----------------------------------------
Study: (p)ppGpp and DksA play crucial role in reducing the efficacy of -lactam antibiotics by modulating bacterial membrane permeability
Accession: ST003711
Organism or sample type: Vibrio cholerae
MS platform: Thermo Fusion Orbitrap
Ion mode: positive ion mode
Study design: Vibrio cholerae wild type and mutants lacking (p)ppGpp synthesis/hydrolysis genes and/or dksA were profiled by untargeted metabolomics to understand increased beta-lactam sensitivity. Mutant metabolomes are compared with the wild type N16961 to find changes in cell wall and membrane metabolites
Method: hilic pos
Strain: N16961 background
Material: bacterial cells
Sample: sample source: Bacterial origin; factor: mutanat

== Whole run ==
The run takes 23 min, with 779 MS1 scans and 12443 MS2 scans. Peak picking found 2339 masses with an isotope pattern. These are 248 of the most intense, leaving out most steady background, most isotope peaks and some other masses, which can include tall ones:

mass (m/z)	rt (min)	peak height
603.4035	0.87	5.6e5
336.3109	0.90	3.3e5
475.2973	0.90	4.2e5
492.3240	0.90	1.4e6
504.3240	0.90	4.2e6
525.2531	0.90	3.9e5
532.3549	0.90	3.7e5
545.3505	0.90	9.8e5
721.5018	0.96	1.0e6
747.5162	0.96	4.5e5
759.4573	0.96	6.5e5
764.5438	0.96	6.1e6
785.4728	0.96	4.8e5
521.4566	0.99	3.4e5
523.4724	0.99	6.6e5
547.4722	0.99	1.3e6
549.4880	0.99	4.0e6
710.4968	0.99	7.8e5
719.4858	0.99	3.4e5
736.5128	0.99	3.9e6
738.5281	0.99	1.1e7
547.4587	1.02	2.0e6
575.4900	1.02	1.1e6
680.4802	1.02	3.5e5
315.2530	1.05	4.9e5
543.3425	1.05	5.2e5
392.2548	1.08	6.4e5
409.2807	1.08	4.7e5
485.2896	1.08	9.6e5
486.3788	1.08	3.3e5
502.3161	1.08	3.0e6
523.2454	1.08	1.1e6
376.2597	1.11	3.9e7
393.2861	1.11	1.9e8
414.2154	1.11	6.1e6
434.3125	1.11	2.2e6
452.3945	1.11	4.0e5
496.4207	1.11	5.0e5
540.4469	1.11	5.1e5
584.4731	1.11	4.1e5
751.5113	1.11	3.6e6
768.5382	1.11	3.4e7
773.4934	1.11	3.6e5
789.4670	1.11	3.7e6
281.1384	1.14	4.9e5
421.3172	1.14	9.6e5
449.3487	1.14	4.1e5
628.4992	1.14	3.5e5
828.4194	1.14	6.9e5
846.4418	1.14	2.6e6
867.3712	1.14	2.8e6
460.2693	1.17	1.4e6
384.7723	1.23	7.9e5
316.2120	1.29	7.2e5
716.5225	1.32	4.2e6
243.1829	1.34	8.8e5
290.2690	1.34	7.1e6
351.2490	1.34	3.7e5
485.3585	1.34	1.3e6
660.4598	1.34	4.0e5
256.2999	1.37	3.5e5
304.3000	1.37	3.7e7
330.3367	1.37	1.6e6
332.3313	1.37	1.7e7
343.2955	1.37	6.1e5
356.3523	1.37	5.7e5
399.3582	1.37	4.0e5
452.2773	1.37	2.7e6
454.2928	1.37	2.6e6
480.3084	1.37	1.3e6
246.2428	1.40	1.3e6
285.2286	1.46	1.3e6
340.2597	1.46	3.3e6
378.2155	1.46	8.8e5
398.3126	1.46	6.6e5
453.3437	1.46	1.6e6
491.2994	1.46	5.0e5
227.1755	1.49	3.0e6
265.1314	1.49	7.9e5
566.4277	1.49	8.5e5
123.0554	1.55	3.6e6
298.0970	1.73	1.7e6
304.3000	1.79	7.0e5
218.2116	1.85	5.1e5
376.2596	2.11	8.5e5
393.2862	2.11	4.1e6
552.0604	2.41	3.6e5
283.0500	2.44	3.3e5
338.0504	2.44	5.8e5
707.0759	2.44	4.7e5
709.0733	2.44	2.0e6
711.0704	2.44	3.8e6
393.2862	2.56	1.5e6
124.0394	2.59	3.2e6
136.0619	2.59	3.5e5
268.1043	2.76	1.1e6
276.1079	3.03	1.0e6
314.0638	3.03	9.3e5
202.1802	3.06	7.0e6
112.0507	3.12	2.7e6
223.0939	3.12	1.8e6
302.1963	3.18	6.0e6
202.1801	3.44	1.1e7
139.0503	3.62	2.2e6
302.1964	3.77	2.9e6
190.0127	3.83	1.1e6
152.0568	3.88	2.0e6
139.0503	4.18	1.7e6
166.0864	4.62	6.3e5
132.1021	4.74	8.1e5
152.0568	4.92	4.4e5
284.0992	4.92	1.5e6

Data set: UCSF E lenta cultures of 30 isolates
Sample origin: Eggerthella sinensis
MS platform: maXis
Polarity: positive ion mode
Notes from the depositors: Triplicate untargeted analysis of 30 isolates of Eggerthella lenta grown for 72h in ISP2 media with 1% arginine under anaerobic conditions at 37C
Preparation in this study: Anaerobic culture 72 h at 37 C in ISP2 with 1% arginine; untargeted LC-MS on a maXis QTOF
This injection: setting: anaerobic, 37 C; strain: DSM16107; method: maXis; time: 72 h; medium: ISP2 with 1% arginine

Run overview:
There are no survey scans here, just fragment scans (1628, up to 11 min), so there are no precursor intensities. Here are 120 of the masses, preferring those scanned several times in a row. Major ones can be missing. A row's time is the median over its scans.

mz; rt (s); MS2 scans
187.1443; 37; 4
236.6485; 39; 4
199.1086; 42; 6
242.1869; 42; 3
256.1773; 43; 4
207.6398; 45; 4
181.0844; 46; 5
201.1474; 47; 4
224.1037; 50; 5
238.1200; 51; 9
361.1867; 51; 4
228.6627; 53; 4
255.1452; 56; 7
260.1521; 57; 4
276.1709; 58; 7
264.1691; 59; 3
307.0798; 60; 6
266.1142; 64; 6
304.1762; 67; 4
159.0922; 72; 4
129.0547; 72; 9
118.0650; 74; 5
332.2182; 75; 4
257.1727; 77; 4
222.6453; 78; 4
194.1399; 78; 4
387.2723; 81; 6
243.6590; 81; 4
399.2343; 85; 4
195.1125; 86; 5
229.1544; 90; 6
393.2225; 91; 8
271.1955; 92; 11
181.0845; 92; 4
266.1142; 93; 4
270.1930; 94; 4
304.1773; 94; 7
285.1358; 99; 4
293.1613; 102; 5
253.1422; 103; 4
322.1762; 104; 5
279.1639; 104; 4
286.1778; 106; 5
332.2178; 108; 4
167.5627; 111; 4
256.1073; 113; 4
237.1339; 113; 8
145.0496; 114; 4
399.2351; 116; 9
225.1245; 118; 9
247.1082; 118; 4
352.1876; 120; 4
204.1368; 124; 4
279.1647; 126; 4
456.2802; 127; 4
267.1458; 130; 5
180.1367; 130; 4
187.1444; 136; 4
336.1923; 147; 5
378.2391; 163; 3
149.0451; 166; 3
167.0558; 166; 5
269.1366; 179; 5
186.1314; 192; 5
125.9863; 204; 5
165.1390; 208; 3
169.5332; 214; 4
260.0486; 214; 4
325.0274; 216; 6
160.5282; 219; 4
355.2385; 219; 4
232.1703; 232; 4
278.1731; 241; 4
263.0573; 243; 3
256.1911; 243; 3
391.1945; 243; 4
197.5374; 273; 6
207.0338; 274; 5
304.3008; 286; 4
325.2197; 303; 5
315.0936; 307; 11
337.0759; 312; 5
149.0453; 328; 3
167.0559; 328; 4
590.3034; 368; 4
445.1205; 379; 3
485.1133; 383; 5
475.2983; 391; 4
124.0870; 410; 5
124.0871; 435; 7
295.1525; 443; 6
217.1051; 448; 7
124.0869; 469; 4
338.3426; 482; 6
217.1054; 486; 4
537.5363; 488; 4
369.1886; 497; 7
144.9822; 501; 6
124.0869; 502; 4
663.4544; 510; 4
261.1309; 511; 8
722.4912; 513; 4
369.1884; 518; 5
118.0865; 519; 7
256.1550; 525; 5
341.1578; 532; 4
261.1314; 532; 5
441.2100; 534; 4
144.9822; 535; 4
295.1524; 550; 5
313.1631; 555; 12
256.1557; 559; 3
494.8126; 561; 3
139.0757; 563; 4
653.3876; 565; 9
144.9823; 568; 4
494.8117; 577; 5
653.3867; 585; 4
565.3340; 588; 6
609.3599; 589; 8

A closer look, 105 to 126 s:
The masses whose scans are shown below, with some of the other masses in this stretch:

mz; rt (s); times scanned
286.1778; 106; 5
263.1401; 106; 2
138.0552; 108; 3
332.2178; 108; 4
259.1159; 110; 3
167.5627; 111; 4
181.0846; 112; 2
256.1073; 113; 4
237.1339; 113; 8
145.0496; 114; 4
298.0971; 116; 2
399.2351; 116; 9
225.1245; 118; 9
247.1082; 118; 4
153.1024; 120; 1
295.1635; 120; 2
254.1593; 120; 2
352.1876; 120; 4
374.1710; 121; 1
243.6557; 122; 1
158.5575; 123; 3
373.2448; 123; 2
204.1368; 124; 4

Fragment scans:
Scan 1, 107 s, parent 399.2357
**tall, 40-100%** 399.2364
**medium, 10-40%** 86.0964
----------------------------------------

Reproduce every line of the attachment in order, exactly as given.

Study: (p)ppGpp and DksA play crucial role in reducing the efficacy of -lactam antibiotics by modulating bacterial membrane permeability
Accession: ST003711
Organism or sample type: Vibrio cholerae
MS platform: Thermo Fusion Orbitrap
Ion mode: positive ion mode
Study design: Vibrio cholerae wild type and mutants lacking (p)ppGpp synthesis/hydrolysis genes and/or dksA were profiled by untargeted metabolomics to understand increased beta-lactam sensitivity. Mutant metabolomes are compared with the wild type N16961 to find changes in cell wall and membrane metabolites
Method: hilic pos
Strain: N16961 background
Material: bacterial cells
Sample: sample source: Bacterial origin; factor: mutanat

== Whole run ==
The run takes 23 min, with 779 MS1 scans and 12443 MS2 scans. Peak picking found 2339 masses with an isotope pattern. These are 248 of the most intense, leaving out most steady background, most isotope peaks and some other masses, which can include tall ones:

mass (m/z)	rt (min)	peak height
603.4035	0.87	5.6e5
336.3109	0.90	3.3e5
475.2973	0.90	4.2e5
492.3240	0.90	1.4e6
504.3240	0.90	4.2e6
525.2531	0.90	3.9e5
532.3549	0.90	3.7e5
545.3505	0.90	9.8e5
721.5018	0.96	1.0e6
747.5162	0.96	4.5e5
759.4573	0.96	6.5e5
764.5438	0.96	6.1e6
785.4728	0.96	4.8e5
521.4566	0.99	3.4e5
523.4724	0.99	6.6e5
547.4722	0.99	1.3e6
549.4880	0.99	4.0e6
710.4968	0.99	7.8e5
719.4858	0.99	3.4e5
736.5128	0.99	3.9e6
738.5281	0.99	1.1e7
547.4587	1.02	2.0e6
575.4900	1.02	1.1e6
680.4802	1.02	3.5e5
315.2530	1.05	4.9e5
543.3425	1.05	5.2e5
392.2548	1.08	6.4e5
409.2807	1.08	4.7e5
485.2896	1.08	9.6e5
486.3788	1.08	3.3e5
502.3161	1.08	3.0e6
523.2454	1.08	1.1e6
376.2597	1.11	3.9e7
393.2861	1.11	1.9e8
414.2154	1.11	6.1e6
434.3125	1.11	2.2e6
452.3945	1.11	4.0e5
496.4207	1.11	5.0e5
540.4469	1.11	5.1e5
584.4731	1.11	4.1e5
751.5113	1.11	3.6e6
768.5382	1.11	3.4e7
773.4934	1.11	3.6e5
789.4670	1.11	3.7e6
281.1384	1.14	4.9e5
421.3172	1.14	9.6e5
449.3487	1.14	4.1e5
628.4992	1.14	3.5e5
828.4194	1.14	6.9e5
846.4418	1.14	2.6e6
867.3712	1.14	2.8e6
460.2693	1.17	1.4e6
384.7723	1.23	7.9e5
316.2120	1.29	7.2e5
716.5225	1.32	4.2e6
243.1829	1.34	8.8e5
290.2690	1.34	7.1e6
351.2490	1.34	3.7e5
485.3585	1.34	1.3e6
660.4598	1.34	4.0e5
256.2999	1.37	3.5e5
304.3000	1.37	3.7e7
330.3367	1.37	1.6e6
332.3313	1.37	1.7e7
343.2955	1.37	6.1e5
356.3523	1.37	5.7e5
399.3582	1.37	4.0e5
452.2773	1.37	2.7e6
454.2928	1.37	2.6e6
480.3084	1.37	1.3e6
246.2428	1.40	1.3e6
285.2286	1.46	1.3e6
340.2597	1.46	3.3e6
378.2155	1.46	8.8e5
398.3126	1.46	6.6e5
453.3437	1.46	1.6e6
491.2994	1.46	5.0e5
227.1755	1.49	3.0e6
265.1314	1.49	7.9e5
566.4277	1.49	8.5e5
123.0554	1.55	3.6e6
298.0970	1.73	1.7e6
304.3000	1.79	7.0e5
218.2116	1.85	5.1e5
376.2596	2.11	8.5e5
393.2862	2.11	4.1e6
552.0604	2.41	3.6e5
283.0500	2.44	3.3e5
338.0504	2.44	5.8e5
707.0759	2.44	4.7e5
709.0733	2.44	2.0e6
711.0704	2.44	3.8e6
393.2862	2.56	1.5e6
124.0394	2.59	3.2e6
136.0619	2.59	3.5e5
268.1043	2.76	1.1e6
276.1079	3.03	1.0e6
314.0638	3.03	9.3e5
202.1802	3.06	7.0e6
112.0507	3.12	2.7e6
223.0939	3.12	1.8e6
302.1963	3.18	6.0e6
202.1801	3.44	1.1e7
139.0503	3.62	2.2e6
302.1964	3.77	2.9e6
190.0127	3.83	1.1e6
152.0568	3.88	2.0e6
139.0503	4.18	1.7e6
166.0864	4.62	6.3e5
132.1021	4.74	8.1e5
152.0568	4.92	4.4e5
284.0992	4.92	1.5e6

Data set: UCSF E lenta cultures of 30 isolates
Sample origin: Eggerthella sinensis
MS platform: maXis
Polarity: positive ion mode
Notes from the depositors: Triplicate untargeted analysis of 30 isolates of Eggerthella lenta grown for 72h in ISP2 media with 1% arginine under anaerobic conditions at 37C
Preparation in this study: Anaerobic culture 72 h at 37 C in ISP2 with 1% arginine; untargeted LC-MS on a maXis QTOF
This injection: setting: anaerobic, 37 C; strain: DSM16107; method: maXis; time: 72 h; medium: ISP2 with 1% arginine

Run overview:
There are no survey scans here, just fragment scans (1628, up to 11 min), so there are no precursor intensities. Here are 120 of the masses, preferring those scanned several times in a row. Major ones can be missing. A row's time is the median over its scans.

mz; rt (s); MS2 scans
187.1443; 37; 4
236.6485; 39; 4
199.1086; 42; 6
242.1869; 42; 3
256.1773; 43; 4
207.6398; 45; 4
181.0844; 46; 5
201.1474; 47; 4
224.1037; 50; 5
238.1200; 51; 9
361.1867; 51; 4
228.6627; 53; 4
255.1452; 56; 7
260.1521; 57; 4
276.1709; 58; 7
264.1691; 59; 3
307.0798; 60; 6
266.1142; 64; 6
304.1762; 67; 4
159.0922; 72; 4
129.0547; 72; 9
118.0650; 74; 5
332.2182; 75; 4
257.1727; 77; 4
222.6453; 78; 4
194.1399; 78; 4
387.2723; 81; 6
243.6590; 81; 4
399.2343; 85; 4
195.1125; 86; 5
229.1544; 90; 6
393.2225; 91; 8
271.1955; 92; 11
181.0845; 92; 4
266.1142; 93; 4
270.1930; 94; 4
304.1773; 94; 7
285.1358; 99; 4
293.1613; 102; 5
253.1422; 103; 4
322.1762; 104; 5
279.1639; 104; 4
286.1778; 106; 5
332.2178; 108; 4
167.5627; 111; 4
256.1073; 113; 4
237.1339; 113; 8
145.0496; 114; 4
399.2351; 116; 9
225.1245; 118; 9
247.1082; 118; 4
352.1876; 120; 4
204.1368; 124; 4
279.1647; 126; 4
456.2802; 127; 4
267.1458; 130; 5
180.1367; 130; 4
187.1444; 136; 4
336.1923; 147; 5
378.2391; 163; 3
149.0451; 166; 3
167.0558; 166; 5
269.1366; 179; 5
186.1314; 192; 5
125.9863; 204; 5
165.1390; 208; 3
169.5332; 214; 4
260.0486; 214; 4
325.0274; 216; 6
160.5282; 219; 4
355.2385; 219; 4
232.1703; 232; 4
278.1731; 241; 4
263.0573; 243; 3
256.1911; 243; 3
391.1945; 243; 4
197.5374; 273; 6
207.0338; 274; 5
304.3008; 286; 4
325.2197; 303; 5
315.0936; 307; 11
337.0759; 312; 5
149.0453; 328; 3
167.0559; 328; 4
590.3034; 368; 4
445.1205; 379; 3
485.1133; 383; 5
475.2983; 391; 4
124.0870; 410; 5
124.0871; 435; 7
295.1525; 443; 6
217.1051; 448; 7
124.0869; 469; 4
338.3426; 482; 6
217.1054; 486; 4
537.5363; 488; 4
369.1886; 497; 7
144.9822; 501; 6
124.0869; 502; 4
663.4544; 510; 4
261.1309; 511; 8
722.4912; 513; 4
369.1884; 518; 5
118.0865; 519; 7
256.1550; 525; 5
341.1578; 532; 4
261.1314; 532; 5
441.2100; 534; 4
144.9822; 535; 4
295.1524; 550; 5
313.1631; 555; 12
256.1557; 559; 3
494.8126; 561; 3
139.0757; 563; 4
653.3876; 565; 9
144.9823; 568; 4
494.8117; 577; 5
653.3867; 585; 4
565.3340; 588; 6
609.3599; 589; 8

A closer look, 105 to 126 s:
The masses whose scans are shown below, with some of the other masses in this stretch:

mz; rt (s); times scanned
286.1778; 106; 5
263.1401; 106; 2
138.0552; 108; 3
332.2178; 108; 4
259.1159; 110; 3
167.5627; 111; 4
181.0846; 112; 2
256.1073; 113; 4
237.1339; 113; 8
145.0496; 114; 4
298.0971; 116; 2
399.2351; 116; 9
225.1245; 118; 9
247.1082; 118; 4
153.1024; 120; 1
295.1635; 120; 2
254.1593; 120; 2
352.1876; 120; 4
374.1710; 121; 1
243.6557; 122; 1
158.5575; 123; 3
373.2448; 123; 2
204.1368; 124; 4

Fragment scans:
Scan 1, 107 s, parent 399.2357
**tall, 40-100%** 399.2364
**medium, 10-40%** 86.0964